Problems and focus errors INCREASE in frequency in direct proportion to increasing focal length.

They will also increase in frequency THE INSTANT you switch from a prime lens to a zoom lens, especially if the ‘zoom ratio’ exceeds 3:1.

Then we have to consider the accuracy and speed of the cameras autofocus system AND the speed of the lens autofocus motor – and sadly these criteria generally become more favourable with an increased price tag.

So if you’re using a Nikon D800 with an 80-400, or a Canon 70D with a 100-400 then there are going to be more than a few bumps in your road.  And if you stick to just one set of autofocus control settings all the time then those bumps are going to turn into mountains – some of which are going to kill you off before you make their summit….metaphorically speaking of course!

And God forbid that you try this image 3 ‘head on close up’ malarkey with a Sigma 50-500 – if you want that level of shot quality then you might just as well stay at home and save yourself the hide fees and petrol money !

Things don’t get any easier if you do spend the ‘big bucks’ either.

Fast glass and a pro body ‘speed machine’ will offer you more control adjustments for sure.  But that just means more chances to ‘screw things up’ unless you know EXACTLY how your autofocus system works, exactly what all those different controls actually DO, and you know how to relate those controls to what’s happening in front of you.

Whatever lens and camera body combination any of us use, we have to first of all find, then learn to work within it’s ‘effective envelope of operation’ – and by that I mean the REAL one, which is not necessarily always on a par with what the manufacturer might lead you to believe.

Take my Nikon 200-400 for example.  If I used autofocus on a static subject, let alone a moving one, at much past 50 metres using the venerable old D3 body and 400mm focal length, things in the critical image sharpness department became somewhat sketchy to say the least.  But put it on a D4 or D4S and I can shoot tack sharp focussing targets at 80 to 100 metres all day long……not that I make a habit of this most meaningless of photographic pastimes.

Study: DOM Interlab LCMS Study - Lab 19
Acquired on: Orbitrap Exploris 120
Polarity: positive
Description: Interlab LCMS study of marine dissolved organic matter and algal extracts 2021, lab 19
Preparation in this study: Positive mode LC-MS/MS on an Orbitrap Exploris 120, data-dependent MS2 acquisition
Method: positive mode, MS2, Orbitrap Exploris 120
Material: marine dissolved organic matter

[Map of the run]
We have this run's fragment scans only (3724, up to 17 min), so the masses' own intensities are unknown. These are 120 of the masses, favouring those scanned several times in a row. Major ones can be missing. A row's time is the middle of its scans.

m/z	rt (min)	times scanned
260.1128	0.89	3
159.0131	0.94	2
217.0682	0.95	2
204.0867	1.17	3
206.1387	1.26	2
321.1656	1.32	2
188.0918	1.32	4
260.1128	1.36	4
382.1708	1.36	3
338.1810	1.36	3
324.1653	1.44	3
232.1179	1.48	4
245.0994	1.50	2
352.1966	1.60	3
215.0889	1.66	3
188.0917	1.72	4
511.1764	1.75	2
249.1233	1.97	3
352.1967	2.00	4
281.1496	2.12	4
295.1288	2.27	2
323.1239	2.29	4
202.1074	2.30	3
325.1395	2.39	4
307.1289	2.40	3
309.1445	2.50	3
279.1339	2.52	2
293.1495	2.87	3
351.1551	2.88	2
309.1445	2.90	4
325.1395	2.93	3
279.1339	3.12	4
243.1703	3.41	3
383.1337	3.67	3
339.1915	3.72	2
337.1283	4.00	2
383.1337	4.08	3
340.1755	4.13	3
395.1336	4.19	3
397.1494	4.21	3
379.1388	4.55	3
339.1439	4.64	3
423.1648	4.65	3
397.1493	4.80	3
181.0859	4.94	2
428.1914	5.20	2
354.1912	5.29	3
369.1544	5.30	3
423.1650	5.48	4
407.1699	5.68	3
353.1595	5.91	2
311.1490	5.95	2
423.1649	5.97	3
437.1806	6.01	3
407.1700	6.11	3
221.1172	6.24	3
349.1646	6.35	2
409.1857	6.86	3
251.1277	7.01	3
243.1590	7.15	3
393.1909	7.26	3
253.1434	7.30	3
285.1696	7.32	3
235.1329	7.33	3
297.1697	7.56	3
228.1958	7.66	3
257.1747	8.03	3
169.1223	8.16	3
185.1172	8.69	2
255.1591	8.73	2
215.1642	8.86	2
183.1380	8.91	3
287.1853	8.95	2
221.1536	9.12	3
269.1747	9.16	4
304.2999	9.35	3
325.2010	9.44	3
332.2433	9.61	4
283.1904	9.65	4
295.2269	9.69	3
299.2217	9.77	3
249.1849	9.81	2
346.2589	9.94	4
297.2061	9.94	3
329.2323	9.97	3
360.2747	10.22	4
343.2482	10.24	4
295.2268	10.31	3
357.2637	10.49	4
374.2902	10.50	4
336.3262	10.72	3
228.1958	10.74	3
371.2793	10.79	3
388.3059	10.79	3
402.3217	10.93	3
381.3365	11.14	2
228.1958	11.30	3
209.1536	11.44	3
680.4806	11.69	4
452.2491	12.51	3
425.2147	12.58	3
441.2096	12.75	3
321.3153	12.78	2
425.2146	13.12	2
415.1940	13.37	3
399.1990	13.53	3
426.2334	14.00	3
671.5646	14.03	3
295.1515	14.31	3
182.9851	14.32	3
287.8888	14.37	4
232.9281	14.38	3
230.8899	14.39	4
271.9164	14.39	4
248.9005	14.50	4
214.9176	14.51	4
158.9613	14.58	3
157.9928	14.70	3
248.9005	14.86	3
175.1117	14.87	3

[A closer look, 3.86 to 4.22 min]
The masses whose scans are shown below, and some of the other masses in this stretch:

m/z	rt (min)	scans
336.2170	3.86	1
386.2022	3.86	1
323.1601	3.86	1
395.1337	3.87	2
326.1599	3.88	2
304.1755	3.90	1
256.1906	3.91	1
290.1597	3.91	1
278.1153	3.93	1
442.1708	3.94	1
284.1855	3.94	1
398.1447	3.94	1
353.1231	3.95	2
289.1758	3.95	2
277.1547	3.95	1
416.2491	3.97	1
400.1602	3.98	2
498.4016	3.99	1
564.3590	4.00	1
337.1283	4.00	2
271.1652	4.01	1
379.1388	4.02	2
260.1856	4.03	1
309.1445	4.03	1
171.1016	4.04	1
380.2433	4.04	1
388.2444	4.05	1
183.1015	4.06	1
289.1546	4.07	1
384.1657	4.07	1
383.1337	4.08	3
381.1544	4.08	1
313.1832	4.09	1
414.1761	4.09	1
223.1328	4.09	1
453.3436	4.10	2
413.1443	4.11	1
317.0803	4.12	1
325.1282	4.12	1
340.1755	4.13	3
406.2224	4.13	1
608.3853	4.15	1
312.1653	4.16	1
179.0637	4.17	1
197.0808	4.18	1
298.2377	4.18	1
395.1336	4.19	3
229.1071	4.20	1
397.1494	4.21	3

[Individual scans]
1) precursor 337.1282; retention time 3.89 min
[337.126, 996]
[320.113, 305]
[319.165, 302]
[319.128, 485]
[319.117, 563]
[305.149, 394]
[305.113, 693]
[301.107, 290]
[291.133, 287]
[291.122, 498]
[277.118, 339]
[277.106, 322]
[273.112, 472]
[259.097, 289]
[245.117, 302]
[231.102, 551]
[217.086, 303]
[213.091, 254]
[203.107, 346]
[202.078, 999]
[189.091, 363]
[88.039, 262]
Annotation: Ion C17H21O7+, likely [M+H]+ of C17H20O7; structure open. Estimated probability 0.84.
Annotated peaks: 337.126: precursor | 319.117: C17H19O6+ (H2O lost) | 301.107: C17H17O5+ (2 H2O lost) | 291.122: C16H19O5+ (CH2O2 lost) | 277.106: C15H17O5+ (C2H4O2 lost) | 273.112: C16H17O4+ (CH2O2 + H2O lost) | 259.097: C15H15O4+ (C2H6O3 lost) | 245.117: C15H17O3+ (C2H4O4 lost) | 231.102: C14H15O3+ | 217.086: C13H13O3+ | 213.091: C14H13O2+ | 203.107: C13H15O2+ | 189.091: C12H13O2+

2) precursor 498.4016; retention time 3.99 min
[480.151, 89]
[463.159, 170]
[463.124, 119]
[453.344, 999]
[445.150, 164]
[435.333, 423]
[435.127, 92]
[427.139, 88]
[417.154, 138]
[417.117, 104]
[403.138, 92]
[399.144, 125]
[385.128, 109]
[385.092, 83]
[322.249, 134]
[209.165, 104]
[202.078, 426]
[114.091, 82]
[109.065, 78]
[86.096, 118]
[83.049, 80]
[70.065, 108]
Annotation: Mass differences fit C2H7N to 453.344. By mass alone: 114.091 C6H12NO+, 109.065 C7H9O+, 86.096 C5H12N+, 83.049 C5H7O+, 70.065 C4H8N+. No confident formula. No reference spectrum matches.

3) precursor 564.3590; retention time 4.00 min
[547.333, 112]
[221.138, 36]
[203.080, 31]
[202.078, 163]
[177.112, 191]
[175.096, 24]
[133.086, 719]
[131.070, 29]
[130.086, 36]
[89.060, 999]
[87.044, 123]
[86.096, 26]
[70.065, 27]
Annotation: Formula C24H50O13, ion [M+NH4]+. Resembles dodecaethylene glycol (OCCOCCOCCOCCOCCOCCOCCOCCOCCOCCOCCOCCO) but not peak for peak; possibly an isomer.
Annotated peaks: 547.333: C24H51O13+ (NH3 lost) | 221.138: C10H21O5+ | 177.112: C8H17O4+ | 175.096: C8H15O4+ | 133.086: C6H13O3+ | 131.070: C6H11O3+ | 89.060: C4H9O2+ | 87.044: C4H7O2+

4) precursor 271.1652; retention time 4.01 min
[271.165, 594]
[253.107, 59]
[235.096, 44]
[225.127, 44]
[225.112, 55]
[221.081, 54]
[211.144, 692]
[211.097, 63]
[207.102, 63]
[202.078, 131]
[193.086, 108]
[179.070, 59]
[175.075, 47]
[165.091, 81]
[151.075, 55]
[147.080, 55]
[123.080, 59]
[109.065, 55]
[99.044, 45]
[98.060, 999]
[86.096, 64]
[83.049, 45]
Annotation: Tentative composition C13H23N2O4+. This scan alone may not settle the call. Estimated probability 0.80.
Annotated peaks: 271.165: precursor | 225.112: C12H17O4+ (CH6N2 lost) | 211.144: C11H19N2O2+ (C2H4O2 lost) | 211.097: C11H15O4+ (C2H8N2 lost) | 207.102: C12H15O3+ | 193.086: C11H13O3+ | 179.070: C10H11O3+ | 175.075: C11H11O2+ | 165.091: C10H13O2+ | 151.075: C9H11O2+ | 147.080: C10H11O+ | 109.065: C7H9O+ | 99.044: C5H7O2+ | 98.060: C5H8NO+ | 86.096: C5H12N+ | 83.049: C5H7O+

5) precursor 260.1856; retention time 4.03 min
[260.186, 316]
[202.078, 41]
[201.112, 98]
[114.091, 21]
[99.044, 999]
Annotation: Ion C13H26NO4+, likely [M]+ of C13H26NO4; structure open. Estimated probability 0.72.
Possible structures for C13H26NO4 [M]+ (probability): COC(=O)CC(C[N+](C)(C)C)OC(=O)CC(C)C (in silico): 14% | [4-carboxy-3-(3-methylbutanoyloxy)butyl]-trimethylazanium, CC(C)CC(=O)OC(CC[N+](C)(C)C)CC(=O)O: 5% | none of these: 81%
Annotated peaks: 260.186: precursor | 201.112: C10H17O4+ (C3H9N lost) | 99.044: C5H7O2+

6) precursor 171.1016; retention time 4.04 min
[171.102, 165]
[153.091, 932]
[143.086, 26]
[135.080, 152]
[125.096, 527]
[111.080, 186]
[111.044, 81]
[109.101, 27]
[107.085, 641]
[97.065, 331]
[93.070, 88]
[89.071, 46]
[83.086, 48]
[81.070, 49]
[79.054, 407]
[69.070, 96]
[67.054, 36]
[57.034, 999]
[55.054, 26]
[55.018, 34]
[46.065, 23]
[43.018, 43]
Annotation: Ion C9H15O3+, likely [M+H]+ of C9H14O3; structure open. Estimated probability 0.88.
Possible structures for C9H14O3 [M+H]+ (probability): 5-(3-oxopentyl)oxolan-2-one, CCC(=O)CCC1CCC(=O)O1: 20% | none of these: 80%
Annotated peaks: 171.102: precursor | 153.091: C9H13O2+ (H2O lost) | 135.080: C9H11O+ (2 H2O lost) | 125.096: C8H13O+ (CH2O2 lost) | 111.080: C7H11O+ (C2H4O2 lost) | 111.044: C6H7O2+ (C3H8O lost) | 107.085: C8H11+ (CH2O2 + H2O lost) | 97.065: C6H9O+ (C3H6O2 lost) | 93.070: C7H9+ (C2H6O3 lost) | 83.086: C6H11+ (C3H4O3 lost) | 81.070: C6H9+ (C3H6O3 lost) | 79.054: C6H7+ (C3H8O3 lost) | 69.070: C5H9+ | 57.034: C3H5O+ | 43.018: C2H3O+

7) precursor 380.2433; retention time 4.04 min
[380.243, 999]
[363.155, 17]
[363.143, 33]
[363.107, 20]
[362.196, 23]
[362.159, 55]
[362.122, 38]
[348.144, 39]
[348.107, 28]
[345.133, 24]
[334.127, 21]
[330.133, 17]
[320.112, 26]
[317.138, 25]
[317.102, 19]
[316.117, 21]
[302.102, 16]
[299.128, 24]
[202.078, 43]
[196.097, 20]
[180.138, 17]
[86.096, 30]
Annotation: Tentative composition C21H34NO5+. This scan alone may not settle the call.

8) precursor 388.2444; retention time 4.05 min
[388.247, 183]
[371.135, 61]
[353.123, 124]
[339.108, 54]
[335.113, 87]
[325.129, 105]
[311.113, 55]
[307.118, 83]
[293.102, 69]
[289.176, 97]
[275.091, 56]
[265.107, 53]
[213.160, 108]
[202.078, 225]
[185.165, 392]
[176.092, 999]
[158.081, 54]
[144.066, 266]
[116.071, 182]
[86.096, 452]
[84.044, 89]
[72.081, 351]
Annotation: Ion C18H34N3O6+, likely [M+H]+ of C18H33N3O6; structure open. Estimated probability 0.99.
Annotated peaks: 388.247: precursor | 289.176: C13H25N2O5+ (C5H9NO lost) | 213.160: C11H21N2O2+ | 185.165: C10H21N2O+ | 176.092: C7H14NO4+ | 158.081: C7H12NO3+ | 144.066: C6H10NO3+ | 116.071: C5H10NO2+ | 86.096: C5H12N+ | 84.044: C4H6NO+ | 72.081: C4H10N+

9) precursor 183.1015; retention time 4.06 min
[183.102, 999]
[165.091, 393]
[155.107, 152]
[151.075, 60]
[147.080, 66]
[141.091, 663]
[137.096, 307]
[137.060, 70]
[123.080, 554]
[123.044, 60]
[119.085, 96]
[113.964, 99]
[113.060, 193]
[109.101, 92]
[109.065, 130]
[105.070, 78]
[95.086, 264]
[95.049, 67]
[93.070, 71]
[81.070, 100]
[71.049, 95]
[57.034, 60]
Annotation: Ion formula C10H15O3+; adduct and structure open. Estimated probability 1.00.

That discrepancy is due to the old D3 autofocus system lacking the ability to accurately  discriminate between precise distances from infinity to much over 50 metres when that particular lens was being used. But swap the lens out for a 400 f2.8 prime and things were far better!

Using the lens on either a D4 or D4S on head-on fast moving/closing subjects such as Mr.Leucistic above, we hit another snag at 400mm – once the subject is less than 20 metres away the autofocus system can’t keep up and the image sharpness effectively drops off the proverbial cliff.  But zoom out to 200mm and that ‘cut-off’ distance will reduce to 10 metres or so. Subjects closing at slower speeds can get much closer to the camera before sharp focus begins to fail.

As far as I’m concerned this problem is more to do with the speed of the autofocus motor inside the lens than anything else.  Nikon brought out an updated version of this lens a few years back – amongst its ‘star qualities’ was a new nano-coating that stopped the lens from flaring.  But does it focus any faster – does it heck!  And my version doesn’t suffer from flare either….!

Getting to know your equipment and how it all works is critical if you want your photography to improve in terms of image sharpness.

Shameless Plug Number 1.

I keep mentioning it – my ebook on Canon & Nikon Autofocus with long glass.

I’ll finish it one day soon – I need the money!

Click the images for larger view

afdoc1 564x400 Image Sharpnessafdoc2 564x400 Image Sharpness

Shameless Plug Number 2.

1 to 1 Tuition Day

Understanding Canon & Nikon Autofocus

for

Bird in Flight Photography

GX2R2055 Edit 2 2 Image Sharpness

Click Image for details.

 

Please consider supporting this blog.

This blog really does need your support. All the information I put on these pages I do freely, but it does involve costs in both time and money.

If you find this post useful and informative please could you help by making a small donation – it would really help me out a lot – whatever you can afford would be gratefully received.

Donations would help offset the costs of running this blog and so help me to bring you lots more useful and informative content.

Many thanks in advance.

 

Lumenzia for Wildlife

The Lumenzia Photoshop extension

Yet more on the usefulness of the Lumenzia Photoshop extension, the short cut to great looking images of all types and styles.

I had an email from client and blog follower David Sparks after my last post about this useful mighty Photoshop tool.

He sent these before and after rail shots:

20141002  D4S6303 900x599 Lumenzia for Wildlife

Before adding Lumenzia. Click for larger view.

20141002  D4S6303 Edit 900x599 Lumenzia for Wildlife

After adding Lumenzia. Click for larger view.

difference 900x599 Lumenzia for Wildlife

Comparison overlay – see how the left side of the image has that extra presence – and that’s just with the click of a couple of buttons in the Lumenzia GUI. Click to view larger.

Here is what David had to say in his email:

Andy, here is a before and after.  Processing was much, much faster than usual, using Lumenzia.